The lack of sufficient time to meet certain benchmarks is another major No Child Left Behind problem. Some of the unrealistic expectations in the No Child Left Behind Act have left numerous children behind. A large number of teachers are teaching to the tests and fail to slow the teaching process for students to master one lesson before moving to another. Many school systems are not spending enough time in art education, science and social studies. Lots of schools are only focusing on language arts and mathematics. Students need a well-rounded education. The No Child Left Behind Act in many ways has hindered students from receiving the kind of education they need to survive in a global society.

I am looking for a presidential candidate who is willing to think outside the box when it comes to the education of our children. My ideal presidential candidate would promote racial equality and would support state and local control of our schools but at the same time would allow the federal government to play a role in monitoring public schools to make sure there is no overbearing racial discrimination.

History teaches us that when a racial minority has no voice or representation in the execution of government, the potential for racial discrimination is increased. This is why total control of our schools should not be given to the state, the federal government or to private schools.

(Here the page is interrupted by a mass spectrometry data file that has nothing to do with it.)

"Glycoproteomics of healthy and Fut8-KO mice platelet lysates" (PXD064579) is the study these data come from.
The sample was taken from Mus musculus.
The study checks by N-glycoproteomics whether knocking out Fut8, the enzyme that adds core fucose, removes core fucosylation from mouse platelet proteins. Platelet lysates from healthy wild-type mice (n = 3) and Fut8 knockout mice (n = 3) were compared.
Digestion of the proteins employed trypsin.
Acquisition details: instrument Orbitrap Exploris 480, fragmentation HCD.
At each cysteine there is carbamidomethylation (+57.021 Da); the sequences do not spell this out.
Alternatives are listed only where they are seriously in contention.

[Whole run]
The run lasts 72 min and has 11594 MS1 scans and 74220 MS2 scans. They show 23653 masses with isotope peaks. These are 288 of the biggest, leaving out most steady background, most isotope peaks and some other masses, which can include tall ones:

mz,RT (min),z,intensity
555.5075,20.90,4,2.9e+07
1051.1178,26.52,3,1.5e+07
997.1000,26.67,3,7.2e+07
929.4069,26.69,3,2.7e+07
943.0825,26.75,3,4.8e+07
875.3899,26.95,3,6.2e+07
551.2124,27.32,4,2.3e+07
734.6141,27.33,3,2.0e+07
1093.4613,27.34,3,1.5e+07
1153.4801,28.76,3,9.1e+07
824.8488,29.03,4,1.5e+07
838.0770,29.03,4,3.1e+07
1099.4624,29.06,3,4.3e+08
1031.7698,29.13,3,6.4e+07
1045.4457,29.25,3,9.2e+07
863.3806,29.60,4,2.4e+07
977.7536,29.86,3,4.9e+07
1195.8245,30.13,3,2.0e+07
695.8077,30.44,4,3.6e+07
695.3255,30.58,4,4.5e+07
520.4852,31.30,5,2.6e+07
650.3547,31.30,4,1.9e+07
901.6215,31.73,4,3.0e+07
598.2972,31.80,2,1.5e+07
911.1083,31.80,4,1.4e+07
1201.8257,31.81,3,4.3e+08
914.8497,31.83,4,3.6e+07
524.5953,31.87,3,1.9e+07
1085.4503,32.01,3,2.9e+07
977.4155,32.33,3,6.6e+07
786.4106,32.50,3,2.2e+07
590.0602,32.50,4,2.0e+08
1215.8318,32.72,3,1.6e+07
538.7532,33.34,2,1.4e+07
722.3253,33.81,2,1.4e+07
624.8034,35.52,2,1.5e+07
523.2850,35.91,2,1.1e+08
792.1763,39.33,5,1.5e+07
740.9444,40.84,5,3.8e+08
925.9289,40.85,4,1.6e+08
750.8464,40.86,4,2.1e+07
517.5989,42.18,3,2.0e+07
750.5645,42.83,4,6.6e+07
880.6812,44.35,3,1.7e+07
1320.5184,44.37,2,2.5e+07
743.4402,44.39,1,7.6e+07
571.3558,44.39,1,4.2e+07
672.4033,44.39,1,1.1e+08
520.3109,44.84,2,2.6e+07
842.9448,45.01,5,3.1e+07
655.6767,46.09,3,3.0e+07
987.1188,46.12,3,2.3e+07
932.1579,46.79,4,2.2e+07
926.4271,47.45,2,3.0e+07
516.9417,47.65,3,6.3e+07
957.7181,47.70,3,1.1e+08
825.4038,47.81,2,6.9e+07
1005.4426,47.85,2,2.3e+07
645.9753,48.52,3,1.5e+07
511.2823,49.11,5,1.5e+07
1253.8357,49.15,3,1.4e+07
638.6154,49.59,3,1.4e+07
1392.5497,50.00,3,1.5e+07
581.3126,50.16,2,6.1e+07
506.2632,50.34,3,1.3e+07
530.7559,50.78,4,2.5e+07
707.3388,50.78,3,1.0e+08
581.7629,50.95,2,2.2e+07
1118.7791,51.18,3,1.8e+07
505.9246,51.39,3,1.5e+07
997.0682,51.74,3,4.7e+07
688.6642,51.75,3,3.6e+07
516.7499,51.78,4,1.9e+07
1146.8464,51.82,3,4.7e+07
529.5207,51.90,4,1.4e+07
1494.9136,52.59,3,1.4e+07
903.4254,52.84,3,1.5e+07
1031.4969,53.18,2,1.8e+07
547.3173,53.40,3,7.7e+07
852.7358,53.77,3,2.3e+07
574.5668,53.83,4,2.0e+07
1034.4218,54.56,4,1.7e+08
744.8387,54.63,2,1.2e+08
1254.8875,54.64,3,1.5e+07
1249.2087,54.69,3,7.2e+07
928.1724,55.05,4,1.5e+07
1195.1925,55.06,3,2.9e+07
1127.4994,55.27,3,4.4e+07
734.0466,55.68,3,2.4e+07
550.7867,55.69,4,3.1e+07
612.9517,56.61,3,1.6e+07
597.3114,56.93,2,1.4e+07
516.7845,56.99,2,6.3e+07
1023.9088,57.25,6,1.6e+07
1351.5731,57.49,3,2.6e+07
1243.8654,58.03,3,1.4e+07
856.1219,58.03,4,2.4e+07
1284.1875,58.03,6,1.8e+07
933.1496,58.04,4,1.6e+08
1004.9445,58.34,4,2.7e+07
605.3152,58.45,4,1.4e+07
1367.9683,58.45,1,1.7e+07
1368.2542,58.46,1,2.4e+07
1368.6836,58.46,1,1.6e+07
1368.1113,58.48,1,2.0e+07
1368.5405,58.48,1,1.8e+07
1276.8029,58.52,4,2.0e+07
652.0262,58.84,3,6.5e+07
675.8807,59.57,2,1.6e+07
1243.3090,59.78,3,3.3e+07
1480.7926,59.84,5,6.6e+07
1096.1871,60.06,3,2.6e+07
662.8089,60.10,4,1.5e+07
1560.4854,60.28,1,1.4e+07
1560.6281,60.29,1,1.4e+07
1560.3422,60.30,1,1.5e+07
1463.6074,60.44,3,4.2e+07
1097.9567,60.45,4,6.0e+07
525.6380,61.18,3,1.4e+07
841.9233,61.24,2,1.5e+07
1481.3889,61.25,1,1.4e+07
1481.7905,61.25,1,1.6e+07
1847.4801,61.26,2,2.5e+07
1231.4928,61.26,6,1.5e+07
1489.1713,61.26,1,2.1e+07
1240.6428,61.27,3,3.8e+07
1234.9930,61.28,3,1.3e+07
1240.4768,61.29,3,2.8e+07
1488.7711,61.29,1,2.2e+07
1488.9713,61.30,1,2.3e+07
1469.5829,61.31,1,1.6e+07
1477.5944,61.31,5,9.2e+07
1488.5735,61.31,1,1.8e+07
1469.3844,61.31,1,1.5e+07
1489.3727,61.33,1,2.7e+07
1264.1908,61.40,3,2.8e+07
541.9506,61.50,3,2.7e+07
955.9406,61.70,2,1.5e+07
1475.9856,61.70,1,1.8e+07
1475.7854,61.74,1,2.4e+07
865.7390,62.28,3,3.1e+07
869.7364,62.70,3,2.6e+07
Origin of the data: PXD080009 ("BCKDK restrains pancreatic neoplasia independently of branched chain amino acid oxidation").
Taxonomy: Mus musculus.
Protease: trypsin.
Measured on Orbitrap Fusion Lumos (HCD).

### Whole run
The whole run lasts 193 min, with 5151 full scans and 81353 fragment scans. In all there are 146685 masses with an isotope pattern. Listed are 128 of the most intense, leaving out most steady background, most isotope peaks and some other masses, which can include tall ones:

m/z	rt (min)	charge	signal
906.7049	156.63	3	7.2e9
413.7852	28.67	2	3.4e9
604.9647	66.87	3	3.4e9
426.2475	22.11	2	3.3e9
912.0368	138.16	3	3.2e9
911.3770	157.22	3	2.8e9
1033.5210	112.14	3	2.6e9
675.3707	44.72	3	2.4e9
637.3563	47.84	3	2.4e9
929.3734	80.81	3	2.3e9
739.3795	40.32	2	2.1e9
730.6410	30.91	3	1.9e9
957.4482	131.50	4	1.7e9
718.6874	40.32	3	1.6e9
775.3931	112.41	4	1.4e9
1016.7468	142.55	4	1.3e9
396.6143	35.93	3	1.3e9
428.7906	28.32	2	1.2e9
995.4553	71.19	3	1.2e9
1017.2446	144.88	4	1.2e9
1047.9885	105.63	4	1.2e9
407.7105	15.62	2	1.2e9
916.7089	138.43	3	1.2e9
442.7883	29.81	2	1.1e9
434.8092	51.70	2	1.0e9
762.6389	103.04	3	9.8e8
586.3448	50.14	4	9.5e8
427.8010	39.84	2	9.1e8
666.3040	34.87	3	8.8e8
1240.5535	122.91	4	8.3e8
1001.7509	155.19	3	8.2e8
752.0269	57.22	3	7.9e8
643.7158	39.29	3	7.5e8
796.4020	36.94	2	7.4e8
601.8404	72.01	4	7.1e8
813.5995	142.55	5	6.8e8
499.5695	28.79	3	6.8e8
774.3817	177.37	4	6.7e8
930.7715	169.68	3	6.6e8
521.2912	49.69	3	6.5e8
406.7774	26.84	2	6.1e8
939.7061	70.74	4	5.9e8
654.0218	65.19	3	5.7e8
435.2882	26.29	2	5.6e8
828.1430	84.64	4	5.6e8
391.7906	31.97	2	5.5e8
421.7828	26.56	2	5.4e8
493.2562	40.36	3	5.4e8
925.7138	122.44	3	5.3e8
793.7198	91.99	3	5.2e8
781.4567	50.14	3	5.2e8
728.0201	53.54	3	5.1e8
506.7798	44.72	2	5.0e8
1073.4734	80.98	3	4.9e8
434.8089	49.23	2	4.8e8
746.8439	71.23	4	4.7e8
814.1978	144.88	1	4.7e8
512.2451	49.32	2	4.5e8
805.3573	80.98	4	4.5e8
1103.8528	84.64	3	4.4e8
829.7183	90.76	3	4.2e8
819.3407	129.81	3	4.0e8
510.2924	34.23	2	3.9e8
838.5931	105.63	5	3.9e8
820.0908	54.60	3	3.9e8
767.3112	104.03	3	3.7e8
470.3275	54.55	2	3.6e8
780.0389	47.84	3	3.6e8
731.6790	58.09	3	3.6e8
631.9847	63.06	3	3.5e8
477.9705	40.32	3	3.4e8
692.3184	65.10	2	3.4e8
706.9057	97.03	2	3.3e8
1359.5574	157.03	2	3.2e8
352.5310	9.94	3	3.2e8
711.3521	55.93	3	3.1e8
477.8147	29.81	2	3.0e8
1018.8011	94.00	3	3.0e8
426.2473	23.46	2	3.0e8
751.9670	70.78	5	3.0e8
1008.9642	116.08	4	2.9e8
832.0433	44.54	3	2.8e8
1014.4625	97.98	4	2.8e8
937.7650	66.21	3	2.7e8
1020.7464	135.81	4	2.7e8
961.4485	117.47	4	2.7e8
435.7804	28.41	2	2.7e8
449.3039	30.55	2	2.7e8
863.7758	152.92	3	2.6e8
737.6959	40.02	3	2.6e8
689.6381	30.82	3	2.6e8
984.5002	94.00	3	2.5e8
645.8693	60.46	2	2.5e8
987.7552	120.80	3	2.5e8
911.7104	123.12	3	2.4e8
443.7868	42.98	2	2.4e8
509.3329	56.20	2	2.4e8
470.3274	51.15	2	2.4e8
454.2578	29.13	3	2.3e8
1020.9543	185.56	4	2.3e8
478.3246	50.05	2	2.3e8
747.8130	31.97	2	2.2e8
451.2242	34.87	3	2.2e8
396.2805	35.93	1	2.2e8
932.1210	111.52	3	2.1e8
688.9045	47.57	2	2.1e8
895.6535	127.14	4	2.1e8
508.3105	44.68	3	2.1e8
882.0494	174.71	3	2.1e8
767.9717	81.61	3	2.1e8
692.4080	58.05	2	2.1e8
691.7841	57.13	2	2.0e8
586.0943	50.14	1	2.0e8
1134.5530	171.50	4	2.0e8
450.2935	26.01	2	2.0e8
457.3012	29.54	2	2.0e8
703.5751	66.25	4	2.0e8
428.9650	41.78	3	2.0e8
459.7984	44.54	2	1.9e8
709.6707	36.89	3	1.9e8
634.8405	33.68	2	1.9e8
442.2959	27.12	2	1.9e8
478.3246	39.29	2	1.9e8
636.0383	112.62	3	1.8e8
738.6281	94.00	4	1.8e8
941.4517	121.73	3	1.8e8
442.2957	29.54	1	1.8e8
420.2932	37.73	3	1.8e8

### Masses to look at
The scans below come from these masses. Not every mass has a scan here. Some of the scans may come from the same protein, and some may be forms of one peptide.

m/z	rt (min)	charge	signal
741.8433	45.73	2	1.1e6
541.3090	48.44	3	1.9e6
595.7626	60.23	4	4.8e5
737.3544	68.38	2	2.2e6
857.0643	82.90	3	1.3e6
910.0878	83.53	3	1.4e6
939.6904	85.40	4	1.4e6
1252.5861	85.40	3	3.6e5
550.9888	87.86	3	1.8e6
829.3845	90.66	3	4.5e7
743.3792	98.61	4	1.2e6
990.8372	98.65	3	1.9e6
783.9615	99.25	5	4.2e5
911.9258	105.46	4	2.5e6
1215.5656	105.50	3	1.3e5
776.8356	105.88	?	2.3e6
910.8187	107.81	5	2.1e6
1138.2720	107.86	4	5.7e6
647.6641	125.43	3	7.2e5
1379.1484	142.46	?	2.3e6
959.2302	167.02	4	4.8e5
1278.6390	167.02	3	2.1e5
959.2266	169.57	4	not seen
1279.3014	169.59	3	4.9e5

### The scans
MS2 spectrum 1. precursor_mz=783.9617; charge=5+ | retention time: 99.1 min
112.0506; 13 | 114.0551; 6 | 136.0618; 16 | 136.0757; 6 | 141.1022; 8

I believe principals and teachers should be well paid, they should be given sufficient financial resources to succeed, and if a school does not succeed the superintendent and principal to a greater degree and teachers to lesser degree need to be held accountable. In my ideal school system the administrative staff would receive the greatest scrutiny as to whether schools are classified as passing or failing.

Students and parents have a major responsibility to step up to the plate when it comes to getting a good education, but student test scores should not be used as a political football to classify a school as passing or failing. Test scores in a well-compensated system should be one of the indicators as to whether there needs to be an administrative change in the superintendent, principal or teachers.